Thoreau, March 6, 1846

It is worth the while to have lived a primitive wilderness life at some time, to know what are, after all, the necessaries of life and what methods society has taken to supply them. I have looked over the old day-books of the merchants with the same view, – to see what it was shopmen bought. They are the grossest groceries. Salt is perhaps the most important article in such a list, and most commonly bought at the stores, of articles commonly thought to be necessaries, – salt, sugar, molasses, cloth, etc., – by the farmer. You will see why stores or shops exist, not to furnish tea and coffee, but salt, etc. Here’s the rub, then.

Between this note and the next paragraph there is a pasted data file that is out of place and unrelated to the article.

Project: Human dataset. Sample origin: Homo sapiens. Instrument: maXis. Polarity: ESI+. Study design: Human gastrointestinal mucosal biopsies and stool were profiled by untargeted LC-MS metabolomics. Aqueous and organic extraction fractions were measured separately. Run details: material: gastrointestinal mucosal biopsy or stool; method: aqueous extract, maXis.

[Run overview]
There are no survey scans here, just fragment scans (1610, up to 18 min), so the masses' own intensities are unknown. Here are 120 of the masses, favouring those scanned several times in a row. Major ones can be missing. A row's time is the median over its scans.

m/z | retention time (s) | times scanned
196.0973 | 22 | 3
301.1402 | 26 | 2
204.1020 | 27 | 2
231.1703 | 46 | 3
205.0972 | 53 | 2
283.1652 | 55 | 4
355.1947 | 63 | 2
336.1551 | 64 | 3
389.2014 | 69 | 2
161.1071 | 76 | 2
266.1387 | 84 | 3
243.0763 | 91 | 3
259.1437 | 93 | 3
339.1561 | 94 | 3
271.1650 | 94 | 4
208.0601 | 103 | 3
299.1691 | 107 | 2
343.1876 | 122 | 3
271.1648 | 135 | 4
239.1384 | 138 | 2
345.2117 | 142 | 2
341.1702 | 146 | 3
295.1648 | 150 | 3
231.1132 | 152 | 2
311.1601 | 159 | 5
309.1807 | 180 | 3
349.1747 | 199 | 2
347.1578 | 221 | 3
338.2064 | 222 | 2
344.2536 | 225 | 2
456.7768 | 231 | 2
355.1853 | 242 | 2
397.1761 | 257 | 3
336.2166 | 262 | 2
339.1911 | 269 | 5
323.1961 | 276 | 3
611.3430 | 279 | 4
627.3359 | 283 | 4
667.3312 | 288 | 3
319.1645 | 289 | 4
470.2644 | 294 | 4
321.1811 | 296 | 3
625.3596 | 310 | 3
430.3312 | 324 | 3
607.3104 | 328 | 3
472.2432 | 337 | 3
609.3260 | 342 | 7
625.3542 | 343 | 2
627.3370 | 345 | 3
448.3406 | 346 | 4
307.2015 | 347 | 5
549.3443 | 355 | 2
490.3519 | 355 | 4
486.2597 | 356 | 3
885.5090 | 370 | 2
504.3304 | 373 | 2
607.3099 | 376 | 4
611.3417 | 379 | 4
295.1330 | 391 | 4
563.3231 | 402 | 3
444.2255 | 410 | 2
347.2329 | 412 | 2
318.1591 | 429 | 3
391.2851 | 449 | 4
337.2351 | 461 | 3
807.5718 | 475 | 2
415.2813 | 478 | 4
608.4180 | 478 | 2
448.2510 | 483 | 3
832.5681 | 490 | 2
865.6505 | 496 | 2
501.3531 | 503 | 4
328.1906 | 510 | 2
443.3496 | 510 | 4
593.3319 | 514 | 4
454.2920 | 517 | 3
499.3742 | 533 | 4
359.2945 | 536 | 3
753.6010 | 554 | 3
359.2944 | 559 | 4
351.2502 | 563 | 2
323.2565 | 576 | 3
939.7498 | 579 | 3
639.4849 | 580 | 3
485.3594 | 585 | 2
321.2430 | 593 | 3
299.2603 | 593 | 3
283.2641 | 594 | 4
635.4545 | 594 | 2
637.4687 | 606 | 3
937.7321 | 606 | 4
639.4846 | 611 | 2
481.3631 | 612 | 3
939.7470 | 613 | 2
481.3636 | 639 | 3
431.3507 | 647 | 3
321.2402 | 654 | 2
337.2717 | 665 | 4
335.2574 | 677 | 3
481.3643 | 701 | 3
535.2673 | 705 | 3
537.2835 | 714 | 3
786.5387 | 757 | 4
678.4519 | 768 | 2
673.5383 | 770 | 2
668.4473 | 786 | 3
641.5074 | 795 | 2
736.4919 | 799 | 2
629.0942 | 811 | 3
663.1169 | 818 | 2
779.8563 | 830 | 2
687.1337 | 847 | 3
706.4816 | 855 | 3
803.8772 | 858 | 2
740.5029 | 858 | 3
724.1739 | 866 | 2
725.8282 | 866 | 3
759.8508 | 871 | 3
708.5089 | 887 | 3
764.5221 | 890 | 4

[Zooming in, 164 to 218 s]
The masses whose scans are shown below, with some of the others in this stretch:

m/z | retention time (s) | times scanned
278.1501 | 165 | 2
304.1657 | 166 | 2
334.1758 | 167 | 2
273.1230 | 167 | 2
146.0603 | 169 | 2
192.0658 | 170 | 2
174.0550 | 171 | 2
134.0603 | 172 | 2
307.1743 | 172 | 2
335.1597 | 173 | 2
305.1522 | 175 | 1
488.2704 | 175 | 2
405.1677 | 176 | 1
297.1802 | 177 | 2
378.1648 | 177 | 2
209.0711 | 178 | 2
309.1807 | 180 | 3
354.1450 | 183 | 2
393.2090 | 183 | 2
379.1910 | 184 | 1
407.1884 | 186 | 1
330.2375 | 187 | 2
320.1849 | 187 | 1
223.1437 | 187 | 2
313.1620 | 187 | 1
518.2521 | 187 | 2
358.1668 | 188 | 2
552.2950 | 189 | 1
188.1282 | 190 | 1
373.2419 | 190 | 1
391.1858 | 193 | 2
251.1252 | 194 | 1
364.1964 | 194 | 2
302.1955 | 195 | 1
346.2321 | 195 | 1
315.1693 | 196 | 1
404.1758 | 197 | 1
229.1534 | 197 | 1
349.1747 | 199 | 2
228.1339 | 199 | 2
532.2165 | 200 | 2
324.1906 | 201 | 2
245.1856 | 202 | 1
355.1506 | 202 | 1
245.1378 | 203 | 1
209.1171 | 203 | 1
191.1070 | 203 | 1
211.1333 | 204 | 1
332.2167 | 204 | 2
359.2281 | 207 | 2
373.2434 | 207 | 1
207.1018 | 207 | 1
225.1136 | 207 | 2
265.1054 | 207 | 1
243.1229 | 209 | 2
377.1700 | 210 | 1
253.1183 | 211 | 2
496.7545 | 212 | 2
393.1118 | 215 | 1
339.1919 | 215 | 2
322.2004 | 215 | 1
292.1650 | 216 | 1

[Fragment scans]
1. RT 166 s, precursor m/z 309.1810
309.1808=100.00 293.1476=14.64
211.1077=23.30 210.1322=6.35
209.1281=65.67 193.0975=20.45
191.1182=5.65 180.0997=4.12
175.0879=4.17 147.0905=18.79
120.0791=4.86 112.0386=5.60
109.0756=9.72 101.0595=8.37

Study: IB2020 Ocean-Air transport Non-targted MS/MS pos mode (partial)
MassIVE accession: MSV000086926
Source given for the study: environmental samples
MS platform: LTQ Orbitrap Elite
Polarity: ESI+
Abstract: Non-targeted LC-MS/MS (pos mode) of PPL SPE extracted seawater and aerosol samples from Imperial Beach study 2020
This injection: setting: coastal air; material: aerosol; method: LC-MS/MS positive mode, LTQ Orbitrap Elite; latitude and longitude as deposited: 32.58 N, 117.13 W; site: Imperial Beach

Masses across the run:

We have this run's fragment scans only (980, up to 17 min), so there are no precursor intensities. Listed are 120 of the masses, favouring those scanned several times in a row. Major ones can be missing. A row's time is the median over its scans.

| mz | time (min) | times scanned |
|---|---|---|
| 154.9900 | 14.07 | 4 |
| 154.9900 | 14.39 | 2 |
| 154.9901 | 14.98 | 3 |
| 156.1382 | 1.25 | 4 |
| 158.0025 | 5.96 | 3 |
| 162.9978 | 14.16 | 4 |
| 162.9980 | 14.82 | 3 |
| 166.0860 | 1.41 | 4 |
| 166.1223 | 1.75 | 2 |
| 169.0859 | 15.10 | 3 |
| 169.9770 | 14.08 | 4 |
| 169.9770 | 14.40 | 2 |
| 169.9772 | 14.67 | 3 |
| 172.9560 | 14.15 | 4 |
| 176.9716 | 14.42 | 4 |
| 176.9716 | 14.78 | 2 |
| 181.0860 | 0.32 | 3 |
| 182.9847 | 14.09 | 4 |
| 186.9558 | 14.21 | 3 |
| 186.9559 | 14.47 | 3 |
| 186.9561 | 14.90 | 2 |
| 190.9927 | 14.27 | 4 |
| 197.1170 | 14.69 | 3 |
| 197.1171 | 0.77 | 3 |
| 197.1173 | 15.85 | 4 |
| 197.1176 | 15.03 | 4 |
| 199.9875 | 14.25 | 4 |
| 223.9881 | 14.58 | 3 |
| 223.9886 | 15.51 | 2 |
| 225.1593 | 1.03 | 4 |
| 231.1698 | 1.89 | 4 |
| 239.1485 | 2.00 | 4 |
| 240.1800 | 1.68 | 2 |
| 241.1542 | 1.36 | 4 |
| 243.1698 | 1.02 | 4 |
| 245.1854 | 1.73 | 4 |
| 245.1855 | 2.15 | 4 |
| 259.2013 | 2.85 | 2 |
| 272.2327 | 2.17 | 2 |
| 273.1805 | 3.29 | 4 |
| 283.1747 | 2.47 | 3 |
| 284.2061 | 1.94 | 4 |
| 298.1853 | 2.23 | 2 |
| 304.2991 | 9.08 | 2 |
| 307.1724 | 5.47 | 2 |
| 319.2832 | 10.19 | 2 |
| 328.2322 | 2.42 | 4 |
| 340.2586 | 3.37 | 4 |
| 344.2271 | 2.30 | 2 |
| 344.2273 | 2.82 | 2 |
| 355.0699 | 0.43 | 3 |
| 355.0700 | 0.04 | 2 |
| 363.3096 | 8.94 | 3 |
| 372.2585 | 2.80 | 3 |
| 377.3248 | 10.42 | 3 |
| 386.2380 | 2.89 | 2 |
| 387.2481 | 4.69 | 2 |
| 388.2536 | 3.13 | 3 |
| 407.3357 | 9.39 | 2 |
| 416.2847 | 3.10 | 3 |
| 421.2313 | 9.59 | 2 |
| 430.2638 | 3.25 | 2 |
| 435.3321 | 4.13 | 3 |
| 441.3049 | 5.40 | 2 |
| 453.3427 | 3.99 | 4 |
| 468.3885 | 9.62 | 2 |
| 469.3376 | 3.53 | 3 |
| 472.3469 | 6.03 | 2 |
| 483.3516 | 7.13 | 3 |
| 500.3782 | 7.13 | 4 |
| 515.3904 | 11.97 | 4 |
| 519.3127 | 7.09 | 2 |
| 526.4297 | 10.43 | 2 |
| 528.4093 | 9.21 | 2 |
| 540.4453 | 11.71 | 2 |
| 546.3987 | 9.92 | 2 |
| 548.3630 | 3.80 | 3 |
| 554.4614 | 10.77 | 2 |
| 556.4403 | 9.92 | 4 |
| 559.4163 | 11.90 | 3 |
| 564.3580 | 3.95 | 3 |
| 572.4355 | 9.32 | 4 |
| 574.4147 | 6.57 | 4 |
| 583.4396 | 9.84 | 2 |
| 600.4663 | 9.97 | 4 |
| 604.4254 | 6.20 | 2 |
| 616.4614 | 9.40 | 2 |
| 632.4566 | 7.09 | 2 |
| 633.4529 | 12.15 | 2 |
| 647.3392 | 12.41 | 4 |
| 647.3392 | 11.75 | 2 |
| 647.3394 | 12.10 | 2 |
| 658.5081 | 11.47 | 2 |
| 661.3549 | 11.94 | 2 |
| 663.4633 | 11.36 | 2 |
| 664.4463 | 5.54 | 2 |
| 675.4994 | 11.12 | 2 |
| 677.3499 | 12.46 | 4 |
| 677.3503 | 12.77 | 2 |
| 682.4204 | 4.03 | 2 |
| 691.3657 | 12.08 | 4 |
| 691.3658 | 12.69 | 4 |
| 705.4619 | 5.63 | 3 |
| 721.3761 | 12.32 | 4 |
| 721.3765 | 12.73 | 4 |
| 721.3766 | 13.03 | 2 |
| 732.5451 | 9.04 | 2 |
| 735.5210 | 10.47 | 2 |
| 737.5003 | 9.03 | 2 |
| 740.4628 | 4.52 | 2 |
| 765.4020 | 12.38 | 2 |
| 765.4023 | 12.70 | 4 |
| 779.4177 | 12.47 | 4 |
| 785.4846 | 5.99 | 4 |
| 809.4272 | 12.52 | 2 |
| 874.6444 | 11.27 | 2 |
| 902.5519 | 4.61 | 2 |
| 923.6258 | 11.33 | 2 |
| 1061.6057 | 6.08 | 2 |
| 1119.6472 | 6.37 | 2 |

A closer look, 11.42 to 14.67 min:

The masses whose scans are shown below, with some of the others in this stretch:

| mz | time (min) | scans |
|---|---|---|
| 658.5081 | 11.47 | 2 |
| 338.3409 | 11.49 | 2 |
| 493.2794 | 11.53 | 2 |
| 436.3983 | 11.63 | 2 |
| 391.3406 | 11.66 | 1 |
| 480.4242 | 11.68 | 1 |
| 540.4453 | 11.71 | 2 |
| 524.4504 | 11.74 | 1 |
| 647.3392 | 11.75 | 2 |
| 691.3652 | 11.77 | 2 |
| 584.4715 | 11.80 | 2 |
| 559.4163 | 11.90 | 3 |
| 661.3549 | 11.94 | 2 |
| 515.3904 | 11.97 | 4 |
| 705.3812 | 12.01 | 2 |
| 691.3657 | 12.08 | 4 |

I see how I could supply myself with every other article which I need, without using the shops, and to obtain this might be the fit occasion for a visit to the seashore. Yet even salt cannot strictly speaking be called a necessary of human life, since many tribes do not use it.